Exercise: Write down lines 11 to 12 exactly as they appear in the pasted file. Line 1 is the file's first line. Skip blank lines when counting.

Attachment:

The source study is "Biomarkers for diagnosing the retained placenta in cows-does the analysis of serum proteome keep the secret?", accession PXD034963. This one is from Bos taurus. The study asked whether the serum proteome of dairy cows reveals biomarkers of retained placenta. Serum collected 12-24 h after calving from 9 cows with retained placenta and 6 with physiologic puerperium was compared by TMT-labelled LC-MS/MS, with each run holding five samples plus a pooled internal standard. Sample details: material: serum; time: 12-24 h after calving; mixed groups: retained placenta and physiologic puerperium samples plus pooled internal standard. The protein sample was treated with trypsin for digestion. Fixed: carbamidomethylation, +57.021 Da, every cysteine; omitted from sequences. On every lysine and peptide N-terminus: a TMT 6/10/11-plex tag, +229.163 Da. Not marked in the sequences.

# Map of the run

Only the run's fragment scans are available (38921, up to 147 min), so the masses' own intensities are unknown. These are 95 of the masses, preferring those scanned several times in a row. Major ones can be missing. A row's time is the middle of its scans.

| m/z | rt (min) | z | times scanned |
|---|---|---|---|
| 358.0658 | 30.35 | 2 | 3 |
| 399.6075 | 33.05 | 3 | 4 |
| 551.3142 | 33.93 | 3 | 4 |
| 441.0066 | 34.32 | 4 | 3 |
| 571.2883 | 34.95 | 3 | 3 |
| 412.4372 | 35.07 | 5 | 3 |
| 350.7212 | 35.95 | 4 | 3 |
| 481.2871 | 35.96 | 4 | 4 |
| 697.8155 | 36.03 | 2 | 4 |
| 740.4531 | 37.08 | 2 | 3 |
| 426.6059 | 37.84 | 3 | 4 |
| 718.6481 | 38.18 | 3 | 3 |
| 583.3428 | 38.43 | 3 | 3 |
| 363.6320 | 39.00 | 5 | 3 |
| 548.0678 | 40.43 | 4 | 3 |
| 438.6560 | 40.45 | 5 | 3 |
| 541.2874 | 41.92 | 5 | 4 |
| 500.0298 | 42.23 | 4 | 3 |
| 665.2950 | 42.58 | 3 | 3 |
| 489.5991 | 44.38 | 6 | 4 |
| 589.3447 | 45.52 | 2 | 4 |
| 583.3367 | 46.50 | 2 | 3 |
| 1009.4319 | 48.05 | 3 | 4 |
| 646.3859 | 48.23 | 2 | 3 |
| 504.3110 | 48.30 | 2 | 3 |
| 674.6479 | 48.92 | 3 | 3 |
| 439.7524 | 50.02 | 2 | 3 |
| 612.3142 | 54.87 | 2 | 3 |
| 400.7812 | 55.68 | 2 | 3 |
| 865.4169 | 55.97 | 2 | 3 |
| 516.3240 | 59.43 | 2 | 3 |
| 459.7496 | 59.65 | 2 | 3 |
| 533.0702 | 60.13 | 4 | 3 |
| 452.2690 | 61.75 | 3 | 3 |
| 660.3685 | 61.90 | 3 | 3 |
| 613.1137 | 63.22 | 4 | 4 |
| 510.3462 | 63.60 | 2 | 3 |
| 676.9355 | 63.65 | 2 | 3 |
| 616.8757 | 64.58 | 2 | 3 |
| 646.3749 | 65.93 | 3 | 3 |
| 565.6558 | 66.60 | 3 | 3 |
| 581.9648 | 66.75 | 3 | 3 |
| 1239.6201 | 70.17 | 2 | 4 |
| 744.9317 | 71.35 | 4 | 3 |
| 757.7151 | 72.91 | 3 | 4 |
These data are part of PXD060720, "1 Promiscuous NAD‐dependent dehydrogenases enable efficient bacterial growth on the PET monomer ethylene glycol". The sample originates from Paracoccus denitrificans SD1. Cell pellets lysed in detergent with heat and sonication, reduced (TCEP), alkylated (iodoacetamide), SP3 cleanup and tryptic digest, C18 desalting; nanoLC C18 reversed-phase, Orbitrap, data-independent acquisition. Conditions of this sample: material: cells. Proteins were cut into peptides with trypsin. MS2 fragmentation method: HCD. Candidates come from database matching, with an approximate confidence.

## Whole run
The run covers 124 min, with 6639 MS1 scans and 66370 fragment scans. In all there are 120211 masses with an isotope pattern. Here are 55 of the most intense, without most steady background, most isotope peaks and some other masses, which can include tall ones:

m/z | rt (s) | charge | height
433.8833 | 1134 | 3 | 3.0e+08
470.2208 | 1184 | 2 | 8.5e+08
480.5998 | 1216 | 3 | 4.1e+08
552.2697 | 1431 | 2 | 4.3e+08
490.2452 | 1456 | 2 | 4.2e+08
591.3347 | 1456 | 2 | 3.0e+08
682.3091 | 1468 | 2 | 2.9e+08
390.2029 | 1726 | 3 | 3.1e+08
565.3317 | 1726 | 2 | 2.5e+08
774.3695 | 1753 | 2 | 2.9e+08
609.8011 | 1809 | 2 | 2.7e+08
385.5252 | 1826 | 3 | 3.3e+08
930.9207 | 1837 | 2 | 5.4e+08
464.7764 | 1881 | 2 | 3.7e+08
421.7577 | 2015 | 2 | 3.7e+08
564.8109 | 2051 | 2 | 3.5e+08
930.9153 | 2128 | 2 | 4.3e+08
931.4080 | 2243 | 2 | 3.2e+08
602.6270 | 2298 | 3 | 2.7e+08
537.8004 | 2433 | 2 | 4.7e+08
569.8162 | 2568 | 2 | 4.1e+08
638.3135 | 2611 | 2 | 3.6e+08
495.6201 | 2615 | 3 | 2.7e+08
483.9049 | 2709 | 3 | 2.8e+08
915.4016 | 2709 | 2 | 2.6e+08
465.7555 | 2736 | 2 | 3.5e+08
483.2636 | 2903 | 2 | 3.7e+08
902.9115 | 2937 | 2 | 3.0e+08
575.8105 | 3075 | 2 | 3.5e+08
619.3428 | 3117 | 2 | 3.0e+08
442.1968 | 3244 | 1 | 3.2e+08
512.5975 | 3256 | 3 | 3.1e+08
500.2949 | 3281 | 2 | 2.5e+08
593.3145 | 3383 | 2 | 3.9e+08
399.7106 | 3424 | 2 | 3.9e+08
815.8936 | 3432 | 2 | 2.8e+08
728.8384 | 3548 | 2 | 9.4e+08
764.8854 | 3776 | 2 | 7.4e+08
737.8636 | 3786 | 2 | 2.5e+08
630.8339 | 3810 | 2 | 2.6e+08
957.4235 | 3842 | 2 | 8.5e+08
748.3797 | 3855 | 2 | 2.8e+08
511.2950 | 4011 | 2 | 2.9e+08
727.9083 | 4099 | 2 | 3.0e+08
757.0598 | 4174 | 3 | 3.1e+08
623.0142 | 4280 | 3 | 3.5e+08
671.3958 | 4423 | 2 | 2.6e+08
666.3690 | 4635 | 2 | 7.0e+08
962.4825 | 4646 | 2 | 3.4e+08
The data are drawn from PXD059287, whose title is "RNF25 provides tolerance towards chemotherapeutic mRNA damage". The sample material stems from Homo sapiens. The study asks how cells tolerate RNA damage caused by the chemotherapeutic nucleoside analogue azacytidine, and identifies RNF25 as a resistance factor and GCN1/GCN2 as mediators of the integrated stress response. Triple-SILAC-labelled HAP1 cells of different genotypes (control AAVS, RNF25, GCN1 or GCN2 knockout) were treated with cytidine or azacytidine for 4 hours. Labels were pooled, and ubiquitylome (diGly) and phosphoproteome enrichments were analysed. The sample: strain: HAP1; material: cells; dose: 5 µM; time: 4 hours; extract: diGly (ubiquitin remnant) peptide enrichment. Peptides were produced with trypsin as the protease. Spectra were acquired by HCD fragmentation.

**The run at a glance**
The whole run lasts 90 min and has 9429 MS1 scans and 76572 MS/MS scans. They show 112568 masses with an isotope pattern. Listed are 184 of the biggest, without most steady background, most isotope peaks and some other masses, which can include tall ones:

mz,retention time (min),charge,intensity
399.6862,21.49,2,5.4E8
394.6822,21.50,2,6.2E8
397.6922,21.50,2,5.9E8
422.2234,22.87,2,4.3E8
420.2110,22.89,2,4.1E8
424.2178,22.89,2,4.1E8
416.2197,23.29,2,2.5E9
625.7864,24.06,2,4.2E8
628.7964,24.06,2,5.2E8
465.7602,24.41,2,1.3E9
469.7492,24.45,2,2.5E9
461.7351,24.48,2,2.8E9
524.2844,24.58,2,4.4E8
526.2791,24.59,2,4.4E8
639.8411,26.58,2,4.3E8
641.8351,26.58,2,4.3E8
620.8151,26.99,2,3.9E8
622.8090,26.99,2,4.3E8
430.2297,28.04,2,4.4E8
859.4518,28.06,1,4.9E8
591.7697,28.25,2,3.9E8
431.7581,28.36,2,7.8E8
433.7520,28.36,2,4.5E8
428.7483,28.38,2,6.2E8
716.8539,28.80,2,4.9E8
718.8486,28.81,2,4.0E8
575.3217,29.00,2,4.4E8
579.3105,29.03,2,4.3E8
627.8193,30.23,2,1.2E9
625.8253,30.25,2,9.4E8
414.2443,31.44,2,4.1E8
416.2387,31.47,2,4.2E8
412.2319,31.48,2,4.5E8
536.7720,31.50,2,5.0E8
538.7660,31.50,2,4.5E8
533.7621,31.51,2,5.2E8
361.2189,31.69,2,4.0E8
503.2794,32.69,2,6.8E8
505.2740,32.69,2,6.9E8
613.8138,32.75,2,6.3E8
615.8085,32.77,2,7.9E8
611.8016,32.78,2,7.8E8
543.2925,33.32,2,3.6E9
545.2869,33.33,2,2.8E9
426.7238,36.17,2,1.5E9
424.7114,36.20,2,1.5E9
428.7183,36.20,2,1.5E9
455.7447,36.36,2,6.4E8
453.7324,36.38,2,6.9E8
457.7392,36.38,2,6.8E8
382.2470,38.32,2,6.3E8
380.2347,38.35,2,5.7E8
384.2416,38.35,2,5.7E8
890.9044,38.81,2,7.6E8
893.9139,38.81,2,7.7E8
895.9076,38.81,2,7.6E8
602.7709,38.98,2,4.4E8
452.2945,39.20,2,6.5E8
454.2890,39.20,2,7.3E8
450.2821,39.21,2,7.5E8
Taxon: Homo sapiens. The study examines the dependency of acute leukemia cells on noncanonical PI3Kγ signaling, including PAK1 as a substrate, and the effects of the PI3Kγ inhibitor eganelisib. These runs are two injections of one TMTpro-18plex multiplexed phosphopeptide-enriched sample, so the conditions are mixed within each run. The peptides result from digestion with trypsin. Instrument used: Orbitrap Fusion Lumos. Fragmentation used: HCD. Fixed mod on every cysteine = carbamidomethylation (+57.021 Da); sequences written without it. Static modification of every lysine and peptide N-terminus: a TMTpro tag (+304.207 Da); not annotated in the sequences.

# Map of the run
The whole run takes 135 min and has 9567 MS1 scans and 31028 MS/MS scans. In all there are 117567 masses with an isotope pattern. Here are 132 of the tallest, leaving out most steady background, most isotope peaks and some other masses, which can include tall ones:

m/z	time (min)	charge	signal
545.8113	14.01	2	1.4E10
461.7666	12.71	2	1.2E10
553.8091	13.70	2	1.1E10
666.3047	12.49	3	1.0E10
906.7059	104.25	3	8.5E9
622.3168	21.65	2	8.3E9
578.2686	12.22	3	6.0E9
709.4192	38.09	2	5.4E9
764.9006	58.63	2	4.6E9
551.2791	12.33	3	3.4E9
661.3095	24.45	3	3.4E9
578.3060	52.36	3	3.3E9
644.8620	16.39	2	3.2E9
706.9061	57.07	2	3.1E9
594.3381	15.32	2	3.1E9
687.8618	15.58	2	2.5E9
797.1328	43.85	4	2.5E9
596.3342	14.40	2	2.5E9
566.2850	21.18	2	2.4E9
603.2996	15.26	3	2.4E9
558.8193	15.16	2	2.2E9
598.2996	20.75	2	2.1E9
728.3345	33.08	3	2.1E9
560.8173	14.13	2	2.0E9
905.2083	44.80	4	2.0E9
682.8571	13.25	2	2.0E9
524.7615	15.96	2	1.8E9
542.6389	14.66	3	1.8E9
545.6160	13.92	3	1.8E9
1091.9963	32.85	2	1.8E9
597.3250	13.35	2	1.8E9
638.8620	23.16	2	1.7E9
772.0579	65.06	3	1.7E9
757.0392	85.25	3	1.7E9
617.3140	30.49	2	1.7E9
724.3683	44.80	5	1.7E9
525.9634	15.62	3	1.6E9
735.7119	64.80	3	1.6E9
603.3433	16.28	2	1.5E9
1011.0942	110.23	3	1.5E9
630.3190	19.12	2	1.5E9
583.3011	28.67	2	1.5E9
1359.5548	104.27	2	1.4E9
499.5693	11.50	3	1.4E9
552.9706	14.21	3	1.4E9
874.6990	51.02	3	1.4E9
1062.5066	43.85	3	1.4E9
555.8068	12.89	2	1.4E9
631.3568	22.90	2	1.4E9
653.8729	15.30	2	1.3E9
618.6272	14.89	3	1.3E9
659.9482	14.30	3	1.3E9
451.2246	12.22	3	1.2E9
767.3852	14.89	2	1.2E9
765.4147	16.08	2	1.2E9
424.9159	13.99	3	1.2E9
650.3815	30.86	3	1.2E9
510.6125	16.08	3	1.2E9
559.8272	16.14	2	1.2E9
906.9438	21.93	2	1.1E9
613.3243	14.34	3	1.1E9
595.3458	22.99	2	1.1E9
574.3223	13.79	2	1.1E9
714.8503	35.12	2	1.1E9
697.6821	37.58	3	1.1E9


| 412.4372 | 35.07 | 5 | 3 |
| 350.7212 | 35.95 | 4 | 3 |